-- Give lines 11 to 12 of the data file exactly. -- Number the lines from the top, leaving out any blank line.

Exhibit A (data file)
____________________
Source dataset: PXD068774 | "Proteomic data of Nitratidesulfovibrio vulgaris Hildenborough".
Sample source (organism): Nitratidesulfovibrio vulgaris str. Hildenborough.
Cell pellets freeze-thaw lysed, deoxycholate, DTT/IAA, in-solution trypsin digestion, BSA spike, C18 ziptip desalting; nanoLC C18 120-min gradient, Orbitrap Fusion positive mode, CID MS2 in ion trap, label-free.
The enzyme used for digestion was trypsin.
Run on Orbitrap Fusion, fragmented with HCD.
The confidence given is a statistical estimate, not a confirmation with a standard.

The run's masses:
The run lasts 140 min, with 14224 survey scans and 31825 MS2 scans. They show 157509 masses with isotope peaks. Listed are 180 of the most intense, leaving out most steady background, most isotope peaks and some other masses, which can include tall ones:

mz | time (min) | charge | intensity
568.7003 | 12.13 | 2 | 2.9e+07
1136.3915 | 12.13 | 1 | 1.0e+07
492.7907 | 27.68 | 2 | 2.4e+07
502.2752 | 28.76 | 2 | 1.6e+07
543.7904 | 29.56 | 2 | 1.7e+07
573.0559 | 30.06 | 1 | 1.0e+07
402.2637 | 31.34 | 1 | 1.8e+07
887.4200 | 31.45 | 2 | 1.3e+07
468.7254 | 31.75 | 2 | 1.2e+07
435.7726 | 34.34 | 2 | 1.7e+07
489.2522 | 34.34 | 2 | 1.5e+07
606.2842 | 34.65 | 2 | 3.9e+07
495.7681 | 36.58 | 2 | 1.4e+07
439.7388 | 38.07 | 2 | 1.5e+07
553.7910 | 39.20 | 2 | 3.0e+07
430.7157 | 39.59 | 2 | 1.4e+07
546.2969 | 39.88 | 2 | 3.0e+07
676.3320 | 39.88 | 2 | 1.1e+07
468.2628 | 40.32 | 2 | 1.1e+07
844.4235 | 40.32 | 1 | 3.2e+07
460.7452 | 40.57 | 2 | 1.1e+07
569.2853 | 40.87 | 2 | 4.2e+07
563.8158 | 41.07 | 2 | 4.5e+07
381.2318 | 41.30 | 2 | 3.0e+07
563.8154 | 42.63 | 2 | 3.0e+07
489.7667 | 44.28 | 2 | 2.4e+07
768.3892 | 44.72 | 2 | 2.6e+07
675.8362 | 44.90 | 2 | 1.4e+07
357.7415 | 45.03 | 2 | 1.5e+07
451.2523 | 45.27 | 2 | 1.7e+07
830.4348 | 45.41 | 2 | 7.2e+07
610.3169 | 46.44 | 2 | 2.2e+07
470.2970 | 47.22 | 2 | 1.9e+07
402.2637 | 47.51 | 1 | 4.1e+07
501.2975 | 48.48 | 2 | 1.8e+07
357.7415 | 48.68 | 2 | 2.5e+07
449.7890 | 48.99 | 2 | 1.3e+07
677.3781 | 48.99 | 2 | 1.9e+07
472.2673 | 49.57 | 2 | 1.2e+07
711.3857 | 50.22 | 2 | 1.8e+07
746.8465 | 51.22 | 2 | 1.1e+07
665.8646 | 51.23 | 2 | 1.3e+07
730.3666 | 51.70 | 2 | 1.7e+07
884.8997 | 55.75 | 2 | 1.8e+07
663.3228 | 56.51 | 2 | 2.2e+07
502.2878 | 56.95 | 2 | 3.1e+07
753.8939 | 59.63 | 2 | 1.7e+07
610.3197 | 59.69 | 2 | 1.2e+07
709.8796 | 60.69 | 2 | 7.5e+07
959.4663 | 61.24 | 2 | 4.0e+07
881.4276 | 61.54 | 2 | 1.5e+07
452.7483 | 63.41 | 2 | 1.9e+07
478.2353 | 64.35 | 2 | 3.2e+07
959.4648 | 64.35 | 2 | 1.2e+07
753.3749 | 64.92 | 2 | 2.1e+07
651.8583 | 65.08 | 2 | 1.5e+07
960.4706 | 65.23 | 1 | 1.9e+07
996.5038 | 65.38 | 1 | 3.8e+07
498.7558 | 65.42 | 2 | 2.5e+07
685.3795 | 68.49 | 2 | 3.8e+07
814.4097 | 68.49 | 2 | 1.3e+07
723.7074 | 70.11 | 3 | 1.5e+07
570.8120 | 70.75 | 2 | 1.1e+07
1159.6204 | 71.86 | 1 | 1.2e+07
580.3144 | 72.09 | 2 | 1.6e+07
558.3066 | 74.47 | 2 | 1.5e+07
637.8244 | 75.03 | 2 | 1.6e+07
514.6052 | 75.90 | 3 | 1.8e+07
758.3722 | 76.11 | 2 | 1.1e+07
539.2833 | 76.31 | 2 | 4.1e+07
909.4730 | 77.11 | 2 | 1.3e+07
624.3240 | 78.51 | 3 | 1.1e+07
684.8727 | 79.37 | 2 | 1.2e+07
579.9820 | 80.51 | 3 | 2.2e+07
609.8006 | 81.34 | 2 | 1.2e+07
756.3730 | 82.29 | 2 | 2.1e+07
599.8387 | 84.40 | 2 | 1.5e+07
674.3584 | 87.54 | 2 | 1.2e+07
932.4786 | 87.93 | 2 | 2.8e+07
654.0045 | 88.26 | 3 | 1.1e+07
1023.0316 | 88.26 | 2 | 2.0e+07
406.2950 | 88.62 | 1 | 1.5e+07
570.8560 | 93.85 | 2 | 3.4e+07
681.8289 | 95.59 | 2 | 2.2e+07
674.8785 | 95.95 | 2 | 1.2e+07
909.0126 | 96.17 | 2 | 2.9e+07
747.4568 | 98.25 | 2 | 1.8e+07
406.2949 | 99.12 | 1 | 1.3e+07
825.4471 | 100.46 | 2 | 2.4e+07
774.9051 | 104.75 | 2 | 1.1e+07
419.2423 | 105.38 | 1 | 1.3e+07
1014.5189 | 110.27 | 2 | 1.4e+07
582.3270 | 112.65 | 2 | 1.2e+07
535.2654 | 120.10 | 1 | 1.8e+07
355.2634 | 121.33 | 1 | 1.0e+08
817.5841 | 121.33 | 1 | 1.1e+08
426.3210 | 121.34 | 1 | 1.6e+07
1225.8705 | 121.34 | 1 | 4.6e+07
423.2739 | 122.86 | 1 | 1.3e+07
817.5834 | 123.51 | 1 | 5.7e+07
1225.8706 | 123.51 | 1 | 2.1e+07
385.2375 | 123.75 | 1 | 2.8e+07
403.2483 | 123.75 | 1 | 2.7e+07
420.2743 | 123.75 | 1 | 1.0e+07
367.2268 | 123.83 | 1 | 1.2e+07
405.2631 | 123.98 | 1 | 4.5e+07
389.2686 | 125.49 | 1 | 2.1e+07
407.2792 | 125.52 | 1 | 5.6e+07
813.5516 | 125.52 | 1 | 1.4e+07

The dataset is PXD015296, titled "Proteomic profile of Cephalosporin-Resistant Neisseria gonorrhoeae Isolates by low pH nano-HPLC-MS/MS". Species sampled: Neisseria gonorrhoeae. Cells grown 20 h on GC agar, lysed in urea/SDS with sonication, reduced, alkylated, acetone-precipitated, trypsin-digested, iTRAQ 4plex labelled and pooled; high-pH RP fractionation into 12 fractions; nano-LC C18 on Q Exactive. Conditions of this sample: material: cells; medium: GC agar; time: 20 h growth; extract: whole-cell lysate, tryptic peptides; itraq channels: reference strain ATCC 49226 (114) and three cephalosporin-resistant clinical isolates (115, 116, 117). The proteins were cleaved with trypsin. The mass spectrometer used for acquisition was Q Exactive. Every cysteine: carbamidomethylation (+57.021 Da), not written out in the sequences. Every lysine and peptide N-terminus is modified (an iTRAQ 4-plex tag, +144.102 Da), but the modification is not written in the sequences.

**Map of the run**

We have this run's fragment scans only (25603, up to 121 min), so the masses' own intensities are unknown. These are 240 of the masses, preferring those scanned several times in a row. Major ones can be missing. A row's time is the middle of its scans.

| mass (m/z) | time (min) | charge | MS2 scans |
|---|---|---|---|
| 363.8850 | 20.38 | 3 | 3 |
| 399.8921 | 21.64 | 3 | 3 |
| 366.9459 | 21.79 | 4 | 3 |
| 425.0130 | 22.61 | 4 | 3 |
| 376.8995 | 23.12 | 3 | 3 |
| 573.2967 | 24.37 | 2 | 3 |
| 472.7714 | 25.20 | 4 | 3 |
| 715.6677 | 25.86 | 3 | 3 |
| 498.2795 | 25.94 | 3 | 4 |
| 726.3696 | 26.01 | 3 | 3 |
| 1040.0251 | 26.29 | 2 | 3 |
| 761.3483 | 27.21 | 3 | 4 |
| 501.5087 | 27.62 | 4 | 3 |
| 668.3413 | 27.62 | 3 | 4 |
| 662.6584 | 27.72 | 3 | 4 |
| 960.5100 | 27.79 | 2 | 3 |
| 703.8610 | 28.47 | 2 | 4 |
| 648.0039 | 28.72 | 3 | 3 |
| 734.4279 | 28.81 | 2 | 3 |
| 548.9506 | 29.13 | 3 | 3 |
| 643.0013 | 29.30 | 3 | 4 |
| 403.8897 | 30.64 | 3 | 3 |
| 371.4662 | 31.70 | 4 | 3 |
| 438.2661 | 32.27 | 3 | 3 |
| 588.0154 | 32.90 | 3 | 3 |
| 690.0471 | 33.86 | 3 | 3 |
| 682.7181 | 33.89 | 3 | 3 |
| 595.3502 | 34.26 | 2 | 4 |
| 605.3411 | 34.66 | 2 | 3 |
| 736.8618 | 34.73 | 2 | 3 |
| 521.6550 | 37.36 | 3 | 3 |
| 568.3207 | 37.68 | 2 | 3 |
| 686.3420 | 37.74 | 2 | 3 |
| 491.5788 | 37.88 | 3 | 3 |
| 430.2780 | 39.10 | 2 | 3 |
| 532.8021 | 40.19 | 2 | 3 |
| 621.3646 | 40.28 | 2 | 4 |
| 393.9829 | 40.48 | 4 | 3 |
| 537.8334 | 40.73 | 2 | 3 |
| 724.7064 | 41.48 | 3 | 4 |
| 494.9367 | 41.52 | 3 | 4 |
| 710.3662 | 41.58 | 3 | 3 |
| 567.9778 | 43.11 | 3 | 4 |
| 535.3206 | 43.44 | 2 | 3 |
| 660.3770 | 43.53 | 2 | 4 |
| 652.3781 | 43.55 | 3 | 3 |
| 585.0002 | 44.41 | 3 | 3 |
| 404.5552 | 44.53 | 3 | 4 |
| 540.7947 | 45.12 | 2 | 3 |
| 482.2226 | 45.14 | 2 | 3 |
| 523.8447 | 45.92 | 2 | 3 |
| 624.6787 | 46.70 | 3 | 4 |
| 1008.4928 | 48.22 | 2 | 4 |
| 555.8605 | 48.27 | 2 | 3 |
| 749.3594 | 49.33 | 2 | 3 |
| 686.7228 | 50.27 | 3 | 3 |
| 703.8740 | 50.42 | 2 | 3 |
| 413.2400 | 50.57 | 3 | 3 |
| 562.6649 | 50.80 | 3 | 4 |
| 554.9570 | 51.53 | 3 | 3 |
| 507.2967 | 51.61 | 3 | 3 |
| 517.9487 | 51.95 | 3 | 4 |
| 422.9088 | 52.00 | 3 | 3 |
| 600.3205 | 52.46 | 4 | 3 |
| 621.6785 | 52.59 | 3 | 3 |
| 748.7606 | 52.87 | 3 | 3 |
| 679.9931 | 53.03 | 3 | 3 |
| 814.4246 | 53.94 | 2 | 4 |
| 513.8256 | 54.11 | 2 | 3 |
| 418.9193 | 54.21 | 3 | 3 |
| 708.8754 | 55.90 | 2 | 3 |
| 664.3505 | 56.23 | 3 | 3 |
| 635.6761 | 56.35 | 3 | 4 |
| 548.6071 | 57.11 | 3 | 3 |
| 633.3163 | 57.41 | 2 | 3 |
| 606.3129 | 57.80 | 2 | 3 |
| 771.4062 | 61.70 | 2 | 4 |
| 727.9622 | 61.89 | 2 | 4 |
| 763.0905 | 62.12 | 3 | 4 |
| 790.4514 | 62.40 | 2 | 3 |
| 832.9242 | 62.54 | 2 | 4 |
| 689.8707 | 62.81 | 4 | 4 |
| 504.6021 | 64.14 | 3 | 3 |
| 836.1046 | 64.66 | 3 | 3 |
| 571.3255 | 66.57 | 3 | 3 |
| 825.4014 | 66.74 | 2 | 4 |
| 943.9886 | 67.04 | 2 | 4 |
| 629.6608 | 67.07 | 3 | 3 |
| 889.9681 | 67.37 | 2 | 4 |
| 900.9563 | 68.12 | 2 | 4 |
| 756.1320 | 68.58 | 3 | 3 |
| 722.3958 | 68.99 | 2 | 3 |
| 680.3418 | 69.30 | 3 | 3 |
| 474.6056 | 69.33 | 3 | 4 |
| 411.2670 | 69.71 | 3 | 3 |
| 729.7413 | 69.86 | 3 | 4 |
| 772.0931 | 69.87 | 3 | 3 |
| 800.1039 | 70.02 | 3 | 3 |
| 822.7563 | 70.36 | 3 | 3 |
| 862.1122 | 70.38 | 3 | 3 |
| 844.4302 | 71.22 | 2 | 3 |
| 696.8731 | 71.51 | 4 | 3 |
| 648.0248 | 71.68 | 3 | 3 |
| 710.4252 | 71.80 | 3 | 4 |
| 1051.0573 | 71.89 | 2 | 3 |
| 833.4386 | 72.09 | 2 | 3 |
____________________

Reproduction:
1136.3915 | 12.13 | 1 | 1.0e+07
492.7907 | 27.68 | 2 | 2.4e+07